Rio Paralympics kick off with high hopes and high demand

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Rio Paralympics kick off with high hopes and high demand


Starting from left, Keita Sato, Atsushi Yamamoto, Toro Suzuki and Hajimu Ashida, Japanese paralympic athletes, pose on the Rio 2016 sign in the Paralympic Village in Rio de Janeiro, Brazil. The 2016 Summer Paralympics go from Wednesday to Sept. 18. [AP/NEWSIS]

RIO DE JANEIRO - With the Rio Paralympics beginning Wednesday, organizers say ticket sales have jumped from around 200,000 to 1.6 million, and a spirit of optimism now pervades the cash-strapped event.

“It’s helped by the fact that the Brazilian team did so well in the final weekend of the Olympics,” Craig Spence, a spokesman for the International Paralympic Committee, said. “It gave the Cariocas a flavor of what they can expect here in Rio with the Brazilian team chasing a top five finish in the medals table.”

Spence and Mario Andrada, the spokesman for the local organizing committee, were joined by three track and field stars - Tatyana McFadden of the United States, Ireland’s Jason Smyth and Marlou van Rhijn of the Netherlands - and gave an upbeat assessment of a games that faced severe budget shortfalls and concerns about accessibility for the disabled athletes.

The IPC and Rio 2016 committee organizers tried to assure the world that preparations are going smoothly, though neither promised the best Paralympics ever, four years after a games in London that were considered a turning point in sports for people with disabilities.

“It’s impossible in the modern era to have a glitch-free games - you haven’t seen any in history,” Andrada said. “As far as Rio 2016 is concerned, we hope to learn from the IPC as much as we learn from the IOC. We hope we can react to our glitches and, eventually, our mistakes as fast as we did during the Olympic Games.”

McFadden plans to try and win an unprecedented seven gold medals in wheelchair racing, from the 100 meters to the marathon, in her fourth summer Paralympic Games.

She credited the Fill The Seats campaign, a drive to buy and donate tickets to young people, for some of the momentum in Rio. The effort has received donations from McFadden herself, as well as Coldplay and Prince Harry.

Spence said that, overall, organizers are now selling around 40,000 tickets per day and expect to overtake Beijing’s sale of 1.7 million tickets total, making Rio the second best-attended Paralympics behind London 2012.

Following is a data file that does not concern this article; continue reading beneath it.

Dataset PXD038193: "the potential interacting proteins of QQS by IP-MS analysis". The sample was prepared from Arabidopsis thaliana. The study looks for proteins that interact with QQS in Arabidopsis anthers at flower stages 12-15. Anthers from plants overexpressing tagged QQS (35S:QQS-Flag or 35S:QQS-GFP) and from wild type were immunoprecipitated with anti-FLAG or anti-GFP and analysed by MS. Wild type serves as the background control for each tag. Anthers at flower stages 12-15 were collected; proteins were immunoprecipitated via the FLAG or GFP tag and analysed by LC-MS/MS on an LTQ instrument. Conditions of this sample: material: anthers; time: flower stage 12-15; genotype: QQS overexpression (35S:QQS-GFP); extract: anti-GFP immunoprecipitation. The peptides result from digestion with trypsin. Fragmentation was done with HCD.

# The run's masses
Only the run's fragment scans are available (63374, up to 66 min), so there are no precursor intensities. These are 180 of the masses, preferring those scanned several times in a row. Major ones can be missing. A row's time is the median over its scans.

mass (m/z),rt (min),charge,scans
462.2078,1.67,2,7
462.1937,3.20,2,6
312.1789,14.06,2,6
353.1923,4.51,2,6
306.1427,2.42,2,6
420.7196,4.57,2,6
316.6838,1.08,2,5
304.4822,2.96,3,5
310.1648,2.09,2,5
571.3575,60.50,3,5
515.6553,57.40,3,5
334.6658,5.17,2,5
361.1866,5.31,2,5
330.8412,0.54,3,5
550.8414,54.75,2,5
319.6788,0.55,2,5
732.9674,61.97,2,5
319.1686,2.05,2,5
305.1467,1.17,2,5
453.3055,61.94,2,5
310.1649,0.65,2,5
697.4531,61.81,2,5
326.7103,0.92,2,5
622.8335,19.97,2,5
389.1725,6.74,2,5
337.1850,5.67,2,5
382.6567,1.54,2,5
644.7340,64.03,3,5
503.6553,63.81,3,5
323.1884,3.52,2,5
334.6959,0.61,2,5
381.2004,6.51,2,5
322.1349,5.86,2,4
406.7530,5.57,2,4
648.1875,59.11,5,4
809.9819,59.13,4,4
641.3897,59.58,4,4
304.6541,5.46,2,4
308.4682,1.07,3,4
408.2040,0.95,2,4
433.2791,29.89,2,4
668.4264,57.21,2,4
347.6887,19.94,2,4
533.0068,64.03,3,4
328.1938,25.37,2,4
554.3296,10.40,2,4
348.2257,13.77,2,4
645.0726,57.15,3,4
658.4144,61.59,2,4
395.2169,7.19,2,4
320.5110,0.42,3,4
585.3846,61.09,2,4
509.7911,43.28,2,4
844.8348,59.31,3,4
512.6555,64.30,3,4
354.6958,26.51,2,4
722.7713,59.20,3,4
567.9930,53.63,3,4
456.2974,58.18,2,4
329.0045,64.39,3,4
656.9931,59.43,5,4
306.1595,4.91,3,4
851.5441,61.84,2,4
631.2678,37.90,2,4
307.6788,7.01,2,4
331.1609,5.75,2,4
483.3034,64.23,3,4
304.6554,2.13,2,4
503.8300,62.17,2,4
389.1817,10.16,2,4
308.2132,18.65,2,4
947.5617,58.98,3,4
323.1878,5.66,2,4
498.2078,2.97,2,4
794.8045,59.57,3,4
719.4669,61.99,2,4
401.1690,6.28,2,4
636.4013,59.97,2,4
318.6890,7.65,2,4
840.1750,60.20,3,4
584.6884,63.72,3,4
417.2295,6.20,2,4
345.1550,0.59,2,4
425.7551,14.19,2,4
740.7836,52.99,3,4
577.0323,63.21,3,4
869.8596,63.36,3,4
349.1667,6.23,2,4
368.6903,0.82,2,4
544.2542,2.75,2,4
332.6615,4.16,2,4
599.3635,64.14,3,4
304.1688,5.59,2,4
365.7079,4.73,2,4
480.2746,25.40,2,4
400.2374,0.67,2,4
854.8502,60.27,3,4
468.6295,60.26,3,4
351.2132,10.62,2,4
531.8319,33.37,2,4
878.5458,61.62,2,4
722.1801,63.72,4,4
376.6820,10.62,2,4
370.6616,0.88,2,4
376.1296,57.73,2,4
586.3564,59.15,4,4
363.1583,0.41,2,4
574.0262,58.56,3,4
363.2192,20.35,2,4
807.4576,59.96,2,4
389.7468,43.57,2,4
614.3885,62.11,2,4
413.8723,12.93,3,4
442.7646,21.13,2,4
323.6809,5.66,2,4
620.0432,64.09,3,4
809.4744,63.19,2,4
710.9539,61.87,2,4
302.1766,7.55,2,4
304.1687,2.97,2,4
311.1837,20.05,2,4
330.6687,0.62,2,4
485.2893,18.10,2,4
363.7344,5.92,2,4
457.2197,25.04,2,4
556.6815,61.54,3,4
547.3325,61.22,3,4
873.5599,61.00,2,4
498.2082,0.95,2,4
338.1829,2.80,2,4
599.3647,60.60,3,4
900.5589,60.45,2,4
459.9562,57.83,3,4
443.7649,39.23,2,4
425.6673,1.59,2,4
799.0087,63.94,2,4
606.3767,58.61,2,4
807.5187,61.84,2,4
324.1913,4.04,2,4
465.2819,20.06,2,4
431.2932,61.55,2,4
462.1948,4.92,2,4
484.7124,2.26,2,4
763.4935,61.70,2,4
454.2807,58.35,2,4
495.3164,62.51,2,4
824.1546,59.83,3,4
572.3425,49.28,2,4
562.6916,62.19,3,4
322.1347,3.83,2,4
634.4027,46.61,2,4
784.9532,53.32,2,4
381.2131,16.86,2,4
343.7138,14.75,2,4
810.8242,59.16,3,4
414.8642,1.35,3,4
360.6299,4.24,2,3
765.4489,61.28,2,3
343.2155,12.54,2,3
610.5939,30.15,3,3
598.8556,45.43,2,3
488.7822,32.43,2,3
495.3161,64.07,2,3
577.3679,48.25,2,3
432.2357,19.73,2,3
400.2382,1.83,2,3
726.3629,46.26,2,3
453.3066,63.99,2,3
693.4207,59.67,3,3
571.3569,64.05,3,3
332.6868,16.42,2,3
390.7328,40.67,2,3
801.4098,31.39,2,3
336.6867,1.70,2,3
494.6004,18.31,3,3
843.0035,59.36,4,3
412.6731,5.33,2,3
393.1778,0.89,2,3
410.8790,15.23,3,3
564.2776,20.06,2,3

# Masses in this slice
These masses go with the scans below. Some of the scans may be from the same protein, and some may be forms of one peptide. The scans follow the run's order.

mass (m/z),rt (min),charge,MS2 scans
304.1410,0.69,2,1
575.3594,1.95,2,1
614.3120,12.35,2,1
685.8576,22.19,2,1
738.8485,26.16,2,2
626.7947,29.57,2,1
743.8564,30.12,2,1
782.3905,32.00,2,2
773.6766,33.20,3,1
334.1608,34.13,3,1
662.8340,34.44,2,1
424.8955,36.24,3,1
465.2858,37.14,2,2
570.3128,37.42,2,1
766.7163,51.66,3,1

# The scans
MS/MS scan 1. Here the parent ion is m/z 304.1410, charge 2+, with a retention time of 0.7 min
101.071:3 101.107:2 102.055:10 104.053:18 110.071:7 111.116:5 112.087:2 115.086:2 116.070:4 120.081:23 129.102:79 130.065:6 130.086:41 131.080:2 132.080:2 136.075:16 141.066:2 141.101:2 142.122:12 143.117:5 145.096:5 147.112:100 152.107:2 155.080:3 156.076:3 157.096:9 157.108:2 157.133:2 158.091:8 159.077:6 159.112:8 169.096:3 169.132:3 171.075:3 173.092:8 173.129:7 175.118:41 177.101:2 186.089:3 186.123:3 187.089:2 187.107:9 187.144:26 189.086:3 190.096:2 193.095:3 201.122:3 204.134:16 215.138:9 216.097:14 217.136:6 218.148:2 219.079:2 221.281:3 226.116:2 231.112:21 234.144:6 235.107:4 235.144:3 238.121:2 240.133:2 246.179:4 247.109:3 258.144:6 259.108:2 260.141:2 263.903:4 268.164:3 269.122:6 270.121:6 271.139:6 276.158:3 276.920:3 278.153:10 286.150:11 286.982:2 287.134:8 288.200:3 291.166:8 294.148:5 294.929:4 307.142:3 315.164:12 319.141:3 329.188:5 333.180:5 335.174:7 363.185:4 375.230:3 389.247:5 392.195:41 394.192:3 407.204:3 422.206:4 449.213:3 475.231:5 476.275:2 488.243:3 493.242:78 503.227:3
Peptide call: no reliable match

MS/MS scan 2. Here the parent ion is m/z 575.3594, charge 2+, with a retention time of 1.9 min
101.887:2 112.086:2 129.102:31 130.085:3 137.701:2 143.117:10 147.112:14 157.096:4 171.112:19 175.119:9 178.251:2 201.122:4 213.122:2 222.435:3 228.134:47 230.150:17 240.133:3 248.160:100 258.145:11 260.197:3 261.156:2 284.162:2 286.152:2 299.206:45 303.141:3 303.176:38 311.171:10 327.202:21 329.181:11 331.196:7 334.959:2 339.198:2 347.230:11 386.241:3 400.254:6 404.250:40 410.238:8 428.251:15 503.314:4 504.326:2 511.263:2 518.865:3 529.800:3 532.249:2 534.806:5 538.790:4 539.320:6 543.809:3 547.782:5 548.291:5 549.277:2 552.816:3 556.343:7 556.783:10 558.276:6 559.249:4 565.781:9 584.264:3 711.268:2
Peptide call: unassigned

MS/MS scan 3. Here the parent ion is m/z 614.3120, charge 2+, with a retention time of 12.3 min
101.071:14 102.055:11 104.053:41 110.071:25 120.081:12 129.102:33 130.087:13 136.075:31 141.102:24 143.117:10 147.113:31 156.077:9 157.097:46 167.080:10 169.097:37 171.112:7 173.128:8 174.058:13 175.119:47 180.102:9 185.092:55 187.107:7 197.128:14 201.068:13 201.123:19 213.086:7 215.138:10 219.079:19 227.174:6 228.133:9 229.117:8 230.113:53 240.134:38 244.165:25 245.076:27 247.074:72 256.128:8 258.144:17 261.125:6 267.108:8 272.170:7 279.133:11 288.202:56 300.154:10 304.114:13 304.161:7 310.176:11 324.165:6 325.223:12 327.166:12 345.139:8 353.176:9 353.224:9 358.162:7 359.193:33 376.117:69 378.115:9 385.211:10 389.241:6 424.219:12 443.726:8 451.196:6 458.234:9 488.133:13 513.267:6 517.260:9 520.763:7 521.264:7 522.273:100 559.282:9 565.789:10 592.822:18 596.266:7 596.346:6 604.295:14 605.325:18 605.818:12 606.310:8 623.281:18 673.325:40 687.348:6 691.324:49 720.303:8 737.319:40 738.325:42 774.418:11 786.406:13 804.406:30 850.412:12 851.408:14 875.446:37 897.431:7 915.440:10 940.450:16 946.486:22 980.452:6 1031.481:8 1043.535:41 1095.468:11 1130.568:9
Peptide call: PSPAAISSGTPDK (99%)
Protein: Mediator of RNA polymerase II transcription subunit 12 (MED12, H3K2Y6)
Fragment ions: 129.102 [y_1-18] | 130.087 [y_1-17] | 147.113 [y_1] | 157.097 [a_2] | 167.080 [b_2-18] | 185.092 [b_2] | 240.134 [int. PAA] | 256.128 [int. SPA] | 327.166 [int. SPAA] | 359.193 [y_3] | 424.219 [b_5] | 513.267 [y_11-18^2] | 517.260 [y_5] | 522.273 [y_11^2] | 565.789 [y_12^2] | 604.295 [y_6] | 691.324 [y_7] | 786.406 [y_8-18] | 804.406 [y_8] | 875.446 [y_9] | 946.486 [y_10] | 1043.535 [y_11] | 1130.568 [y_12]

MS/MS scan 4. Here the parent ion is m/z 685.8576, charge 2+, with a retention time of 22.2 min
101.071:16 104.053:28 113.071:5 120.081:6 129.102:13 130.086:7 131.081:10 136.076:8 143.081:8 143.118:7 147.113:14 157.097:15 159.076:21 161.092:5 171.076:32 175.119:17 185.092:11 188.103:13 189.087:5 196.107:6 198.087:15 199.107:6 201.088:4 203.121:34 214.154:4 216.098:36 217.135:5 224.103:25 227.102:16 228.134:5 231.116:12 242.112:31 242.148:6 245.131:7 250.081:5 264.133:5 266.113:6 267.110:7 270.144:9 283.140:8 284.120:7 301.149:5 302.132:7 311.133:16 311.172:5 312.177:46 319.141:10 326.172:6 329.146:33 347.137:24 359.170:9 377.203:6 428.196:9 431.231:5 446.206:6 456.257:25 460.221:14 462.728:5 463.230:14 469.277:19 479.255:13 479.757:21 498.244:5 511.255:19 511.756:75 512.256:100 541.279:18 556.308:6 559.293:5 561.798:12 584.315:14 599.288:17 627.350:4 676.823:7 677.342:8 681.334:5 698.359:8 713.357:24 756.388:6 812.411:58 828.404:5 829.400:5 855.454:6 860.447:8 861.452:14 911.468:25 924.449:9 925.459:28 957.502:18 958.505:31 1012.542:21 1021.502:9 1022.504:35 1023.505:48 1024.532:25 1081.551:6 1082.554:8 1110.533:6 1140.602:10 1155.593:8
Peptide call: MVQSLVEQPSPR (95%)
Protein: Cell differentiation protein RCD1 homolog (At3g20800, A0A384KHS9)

After over a month delay, travel grants were finally being paid Tuesday for all of the countries, easing a worry that some nations couldn’t afford to send athletes to Rio. After the news conference, Spence said there were now athletes from 159 countries on the ground in Brazil, plus two “independent” refugee athletes.

Eighty-four Russian athletes lost their bid to compete as individuals on Tuesday in a German court ruling, a legal bid that followed the IPC’s ban on the entire Russian team for systematic doping.

“We are confident that the decision we have made is the correct decision,” Spence said. “It’s our job as the IPC to ensure fair competition and a level playing field for all athletes. We believe that with the current circumstances we cannot achieve that if there is Russian participation here at the Paralympic Games.”

The organizers and athletes also hope these games leave behind a legacy of accessibility. In 2015, as a precursor to the games, then-Brazilian President Dilma Rouseff signed into law the Inclusion of People with Disabilities Act, which provides funding nationwide for the elimination of accessibility barriers.

“What the games need to be is a catalyst for that change to continue afterwards,” Spence said.

He then offered a list of examples, such as the new airport terminal and training facility for disabled athletes in Sao Paulo.

“There is a lot of accessibility being improved around the city,” he said.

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